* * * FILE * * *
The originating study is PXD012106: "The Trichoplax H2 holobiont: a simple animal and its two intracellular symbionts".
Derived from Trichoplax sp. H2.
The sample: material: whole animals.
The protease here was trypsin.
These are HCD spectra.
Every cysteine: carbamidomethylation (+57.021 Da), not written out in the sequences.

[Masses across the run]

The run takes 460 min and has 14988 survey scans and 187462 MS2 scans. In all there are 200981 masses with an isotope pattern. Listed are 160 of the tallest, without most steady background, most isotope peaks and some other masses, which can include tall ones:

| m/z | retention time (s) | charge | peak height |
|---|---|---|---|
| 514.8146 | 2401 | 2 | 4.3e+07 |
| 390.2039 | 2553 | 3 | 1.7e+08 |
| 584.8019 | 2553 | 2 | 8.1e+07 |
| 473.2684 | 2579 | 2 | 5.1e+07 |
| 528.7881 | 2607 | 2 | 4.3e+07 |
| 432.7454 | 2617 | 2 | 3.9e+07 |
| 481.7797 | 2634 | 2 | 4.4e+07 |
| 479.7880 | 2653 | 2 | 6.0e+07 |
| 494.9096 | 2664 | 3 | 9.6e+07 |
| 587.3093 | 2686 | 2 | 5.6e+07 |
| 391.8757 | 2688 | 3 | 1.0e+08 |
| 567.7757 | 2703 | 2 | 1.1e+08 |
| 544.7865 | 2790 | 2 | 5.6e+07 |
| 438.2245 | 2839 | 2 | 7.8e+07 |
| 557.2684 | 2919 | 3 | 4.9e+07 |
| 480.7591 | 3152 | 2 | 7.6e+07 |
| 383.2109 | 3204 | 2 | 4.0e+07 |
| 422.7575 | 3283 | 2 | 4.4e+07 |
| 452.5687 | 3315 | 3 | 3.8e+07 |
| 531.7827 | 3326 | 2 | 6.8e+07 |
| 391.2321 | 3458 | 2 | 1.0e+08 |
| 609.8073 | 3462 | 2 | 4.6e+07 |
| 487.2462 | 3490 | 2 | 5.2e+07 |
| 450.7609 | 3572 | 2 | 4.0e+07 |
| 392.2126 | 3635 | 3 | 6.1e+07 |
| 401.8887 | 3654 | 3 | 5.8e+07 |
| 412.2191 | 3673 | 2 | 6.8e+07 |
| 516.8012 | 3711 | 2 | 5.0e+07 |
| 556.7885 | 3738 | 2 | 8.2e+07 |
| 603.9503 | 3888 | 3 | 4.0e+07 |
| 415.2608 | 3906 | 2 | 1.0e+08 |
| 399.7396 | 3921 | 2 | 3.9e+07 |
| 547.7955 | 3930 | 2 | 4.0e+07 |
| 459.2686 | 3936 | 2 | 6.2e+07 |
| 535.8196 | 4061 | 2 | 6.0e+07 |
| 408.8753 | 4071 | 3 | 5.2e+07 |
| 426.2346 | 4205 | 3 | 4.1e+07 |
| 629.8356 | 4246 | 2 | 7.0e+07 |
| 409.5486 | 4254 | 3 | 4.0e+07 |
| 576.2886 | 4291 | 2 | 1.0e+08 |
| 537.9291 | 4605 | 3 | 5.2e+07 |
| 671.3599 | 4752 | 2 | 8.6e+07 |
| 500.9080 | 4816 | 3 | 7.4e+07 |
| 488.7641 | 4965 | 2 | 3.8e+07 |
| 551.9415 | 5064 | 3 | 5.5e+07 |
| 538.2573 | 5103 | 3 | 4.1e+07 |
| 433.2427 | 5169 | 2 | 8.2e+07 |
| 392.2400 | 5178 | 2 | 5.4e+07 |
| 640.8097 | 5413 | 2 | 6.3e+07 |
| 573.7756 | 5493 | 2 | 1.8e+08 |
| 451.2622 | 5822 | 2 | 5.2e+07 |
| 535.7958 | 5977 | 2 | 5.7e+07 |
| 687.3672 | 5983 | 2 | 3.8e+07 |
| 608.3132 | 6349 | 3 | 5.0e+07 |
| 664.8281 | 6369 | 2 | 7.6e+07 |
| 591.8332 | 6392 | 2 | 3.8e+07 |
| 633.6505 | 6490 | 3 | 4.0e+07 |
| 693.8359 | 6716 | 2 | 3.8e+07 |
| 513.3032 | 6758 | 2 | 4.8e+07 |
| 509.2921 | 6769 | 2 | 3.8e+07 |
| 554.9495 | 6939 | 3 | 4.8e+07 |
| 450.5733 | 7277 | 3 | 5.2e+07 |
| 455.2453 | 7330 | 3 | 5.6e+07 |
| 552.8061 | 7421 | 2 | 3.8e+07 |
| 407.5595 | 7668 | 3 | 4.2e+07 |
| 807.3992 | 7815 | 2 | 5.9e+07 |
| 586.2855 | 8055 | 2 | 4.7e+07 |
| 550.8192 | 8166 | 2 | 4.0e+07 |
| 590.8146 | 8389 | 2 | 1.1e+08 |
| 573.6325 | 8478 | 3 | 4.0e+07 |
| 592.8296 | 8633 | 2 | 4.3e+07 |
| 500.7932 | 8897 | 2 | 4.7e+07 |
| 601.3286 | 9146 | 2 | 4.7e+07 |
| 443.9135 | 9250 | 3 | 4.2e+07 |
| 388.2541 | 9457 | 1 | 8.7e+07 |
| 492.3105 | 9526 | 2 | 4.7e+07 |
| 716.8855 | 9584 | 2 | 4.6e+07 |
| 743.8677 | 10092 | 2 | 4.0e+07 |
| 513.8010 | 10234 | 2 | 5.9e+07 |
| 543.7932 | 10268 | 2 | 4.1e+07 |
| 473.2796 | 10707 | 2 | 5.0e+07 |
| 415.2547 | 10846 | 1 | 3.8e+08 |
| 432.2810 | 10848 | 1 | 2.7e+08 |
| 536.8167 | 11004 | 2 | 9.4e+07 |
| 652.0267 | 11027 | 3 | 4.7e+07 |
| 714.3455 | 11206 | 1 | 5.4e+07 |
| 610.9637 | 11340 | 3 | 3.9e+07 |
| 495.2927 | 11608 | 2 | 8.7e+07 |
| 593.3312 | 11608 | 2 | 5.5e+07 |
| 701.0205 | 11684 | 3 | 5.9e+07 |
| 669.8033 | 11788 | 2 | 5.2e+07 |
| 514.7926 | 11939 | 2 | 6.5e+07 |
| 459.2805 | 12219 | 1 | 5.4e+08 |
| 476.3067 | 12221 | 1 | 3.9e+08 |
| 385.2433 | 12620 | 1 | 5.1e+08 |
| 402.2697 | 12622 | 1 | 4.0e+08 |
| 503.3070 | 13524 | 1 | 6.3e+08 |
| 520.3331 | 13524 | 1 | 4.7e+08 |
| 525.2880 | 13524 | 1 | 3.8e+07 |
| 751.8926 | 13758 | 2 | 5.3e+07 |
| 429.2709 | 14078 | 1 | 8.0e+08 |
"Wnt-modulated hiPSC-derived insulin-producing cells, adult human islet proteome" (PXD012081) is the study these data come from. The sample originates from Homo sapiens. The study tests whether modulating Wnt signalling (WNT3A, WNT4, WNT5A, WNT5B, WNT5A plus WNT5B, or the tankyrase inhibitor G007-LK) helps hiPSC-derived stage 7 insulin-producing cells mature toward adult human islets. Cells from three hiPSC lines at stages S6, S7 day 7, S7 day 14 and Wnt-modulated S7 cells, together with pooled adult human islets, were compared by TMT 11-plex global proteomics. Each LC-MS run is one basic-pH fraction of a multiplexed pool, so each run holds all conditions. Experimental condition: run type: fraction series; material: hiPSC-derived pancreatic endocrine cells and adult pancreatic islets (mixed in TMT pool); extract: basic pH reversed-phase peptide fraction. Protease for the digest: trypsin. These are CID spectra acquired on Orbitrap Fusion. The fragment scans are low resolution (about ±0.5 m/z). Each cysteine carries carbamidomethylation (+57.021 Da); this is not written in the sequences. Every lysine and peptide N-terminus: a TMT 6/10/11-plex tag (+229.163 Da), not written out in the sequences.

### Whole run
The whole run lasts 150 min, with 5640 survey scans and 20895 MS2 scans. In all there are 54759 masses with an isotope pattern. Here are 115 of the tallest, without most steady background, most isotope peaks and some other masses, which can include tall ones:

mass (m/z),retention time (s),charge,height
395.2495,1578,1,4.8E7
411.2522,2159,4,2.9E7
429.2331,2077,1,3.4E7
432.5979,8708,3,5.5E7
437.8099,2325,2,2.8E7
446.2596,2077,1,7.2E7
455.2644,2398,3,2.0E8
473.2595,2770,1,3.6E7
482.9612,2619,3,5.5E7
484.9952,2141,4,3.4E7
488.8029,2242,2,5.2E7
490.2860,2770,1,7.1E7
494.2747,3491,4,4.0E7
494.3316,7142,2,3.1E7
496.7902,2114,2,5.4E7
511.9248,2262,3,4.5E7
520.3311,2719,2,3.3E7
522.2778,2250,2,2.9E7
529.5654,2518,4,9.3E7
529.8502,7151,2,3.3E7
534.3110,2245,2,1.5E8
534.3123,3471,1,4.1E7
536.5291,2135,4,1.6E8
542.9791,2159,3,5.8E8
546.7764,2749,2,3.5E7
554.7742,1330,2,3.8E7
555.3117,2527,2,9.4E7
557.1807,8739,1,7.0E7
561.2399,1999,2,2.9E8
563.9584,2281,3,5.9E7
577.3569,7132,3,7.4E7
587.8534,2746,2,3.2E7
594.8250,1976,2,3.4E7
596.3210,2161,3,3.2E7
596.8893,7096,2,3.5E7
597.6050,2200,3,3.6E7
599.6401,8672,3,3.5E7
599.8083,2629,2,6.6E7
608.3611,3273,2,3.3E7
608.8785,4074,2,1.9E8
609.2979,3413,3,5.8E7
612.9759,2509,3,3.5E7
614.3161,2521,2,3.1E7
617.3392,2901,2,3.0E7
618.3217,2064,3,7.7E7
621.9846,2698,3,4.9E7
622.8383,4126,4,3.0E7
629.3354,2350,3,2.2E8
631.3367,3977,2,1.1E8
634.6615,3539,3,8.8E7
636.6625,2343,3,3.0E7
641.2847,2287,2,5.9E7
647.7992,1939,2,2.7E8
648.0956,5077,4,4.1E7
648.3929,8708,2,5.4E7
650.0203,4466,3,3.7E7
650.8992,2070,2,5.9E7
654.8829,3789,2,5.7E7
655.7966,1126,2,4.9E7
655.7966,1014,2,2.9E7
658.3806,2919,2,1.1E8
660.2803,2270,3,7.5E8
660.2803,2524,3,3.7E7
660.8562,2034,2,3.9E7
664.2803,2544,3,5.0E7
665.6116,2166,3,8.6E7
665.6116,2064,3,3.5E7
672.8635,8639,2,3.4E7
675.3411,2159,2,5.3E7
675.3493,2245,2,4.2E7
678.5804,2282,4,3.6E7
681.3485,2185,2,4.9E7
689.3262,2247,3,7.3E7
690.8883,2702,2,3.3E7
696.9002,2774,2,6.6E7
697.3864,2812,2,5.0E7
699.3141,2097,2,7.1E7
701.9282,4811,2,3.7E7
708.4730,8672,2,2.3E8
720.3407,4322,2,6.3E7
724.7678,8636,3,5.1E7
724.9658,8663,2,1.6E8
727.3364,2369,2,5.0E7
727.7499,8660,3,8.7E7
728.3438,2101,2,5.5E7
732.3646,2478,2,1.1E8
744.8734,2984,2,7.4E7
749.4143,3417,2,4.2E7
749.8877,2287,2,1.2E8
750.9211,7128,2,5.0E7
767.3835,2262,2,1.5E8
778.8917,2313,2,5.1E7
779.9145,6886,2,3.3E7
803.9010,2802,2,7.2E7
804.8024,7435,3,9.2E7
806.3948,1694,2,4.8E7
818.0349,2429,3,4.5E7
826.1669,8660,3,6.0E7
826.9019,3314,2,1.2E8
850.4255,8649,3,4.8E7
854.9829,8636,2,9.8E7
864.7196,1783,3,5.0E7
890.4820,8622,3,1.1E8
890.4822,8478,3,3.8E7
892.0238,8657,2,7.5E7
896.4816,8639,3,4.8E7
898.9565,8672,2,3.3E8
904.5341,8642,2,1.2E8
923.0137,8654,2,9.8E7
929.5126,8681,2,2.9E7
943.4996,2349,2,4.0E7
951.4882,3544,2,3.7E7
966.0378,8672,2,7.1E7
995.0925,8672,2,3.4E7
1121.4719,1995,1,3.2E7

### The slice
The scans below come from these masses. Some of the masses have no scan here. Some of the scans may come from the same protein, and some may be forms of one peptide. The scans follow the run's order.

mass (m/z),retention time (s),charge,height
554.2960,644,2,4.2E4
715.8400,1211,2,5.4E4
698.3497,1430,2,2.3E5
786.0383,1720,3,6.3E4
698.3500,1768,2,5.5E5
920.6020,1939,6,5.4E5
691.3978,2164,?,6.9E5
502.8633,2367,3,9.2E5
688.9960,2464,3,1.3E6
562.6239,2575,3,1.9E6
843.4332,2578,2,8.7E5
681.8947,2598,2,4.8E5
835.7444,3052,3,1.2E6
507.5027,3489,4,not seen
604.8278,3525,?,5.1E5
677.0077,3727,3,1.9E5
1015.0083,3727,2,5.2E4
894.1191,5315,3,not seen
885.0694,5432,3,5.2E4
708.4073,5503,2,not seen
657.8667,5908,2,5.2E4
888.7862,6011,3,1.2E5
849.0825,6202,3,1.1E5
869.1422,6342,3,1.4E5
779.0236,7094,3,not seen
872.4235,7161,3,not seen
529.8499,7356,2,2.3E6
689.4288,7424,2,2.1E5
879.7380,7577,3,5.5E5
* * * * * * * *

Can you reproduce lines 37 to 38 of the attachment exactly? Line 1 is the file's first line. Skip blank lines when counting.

| 412.2191 | 3673 | 2 | 6.8e+07 |
| 516.8012 | 3711 | 2 | 5.0e+07 |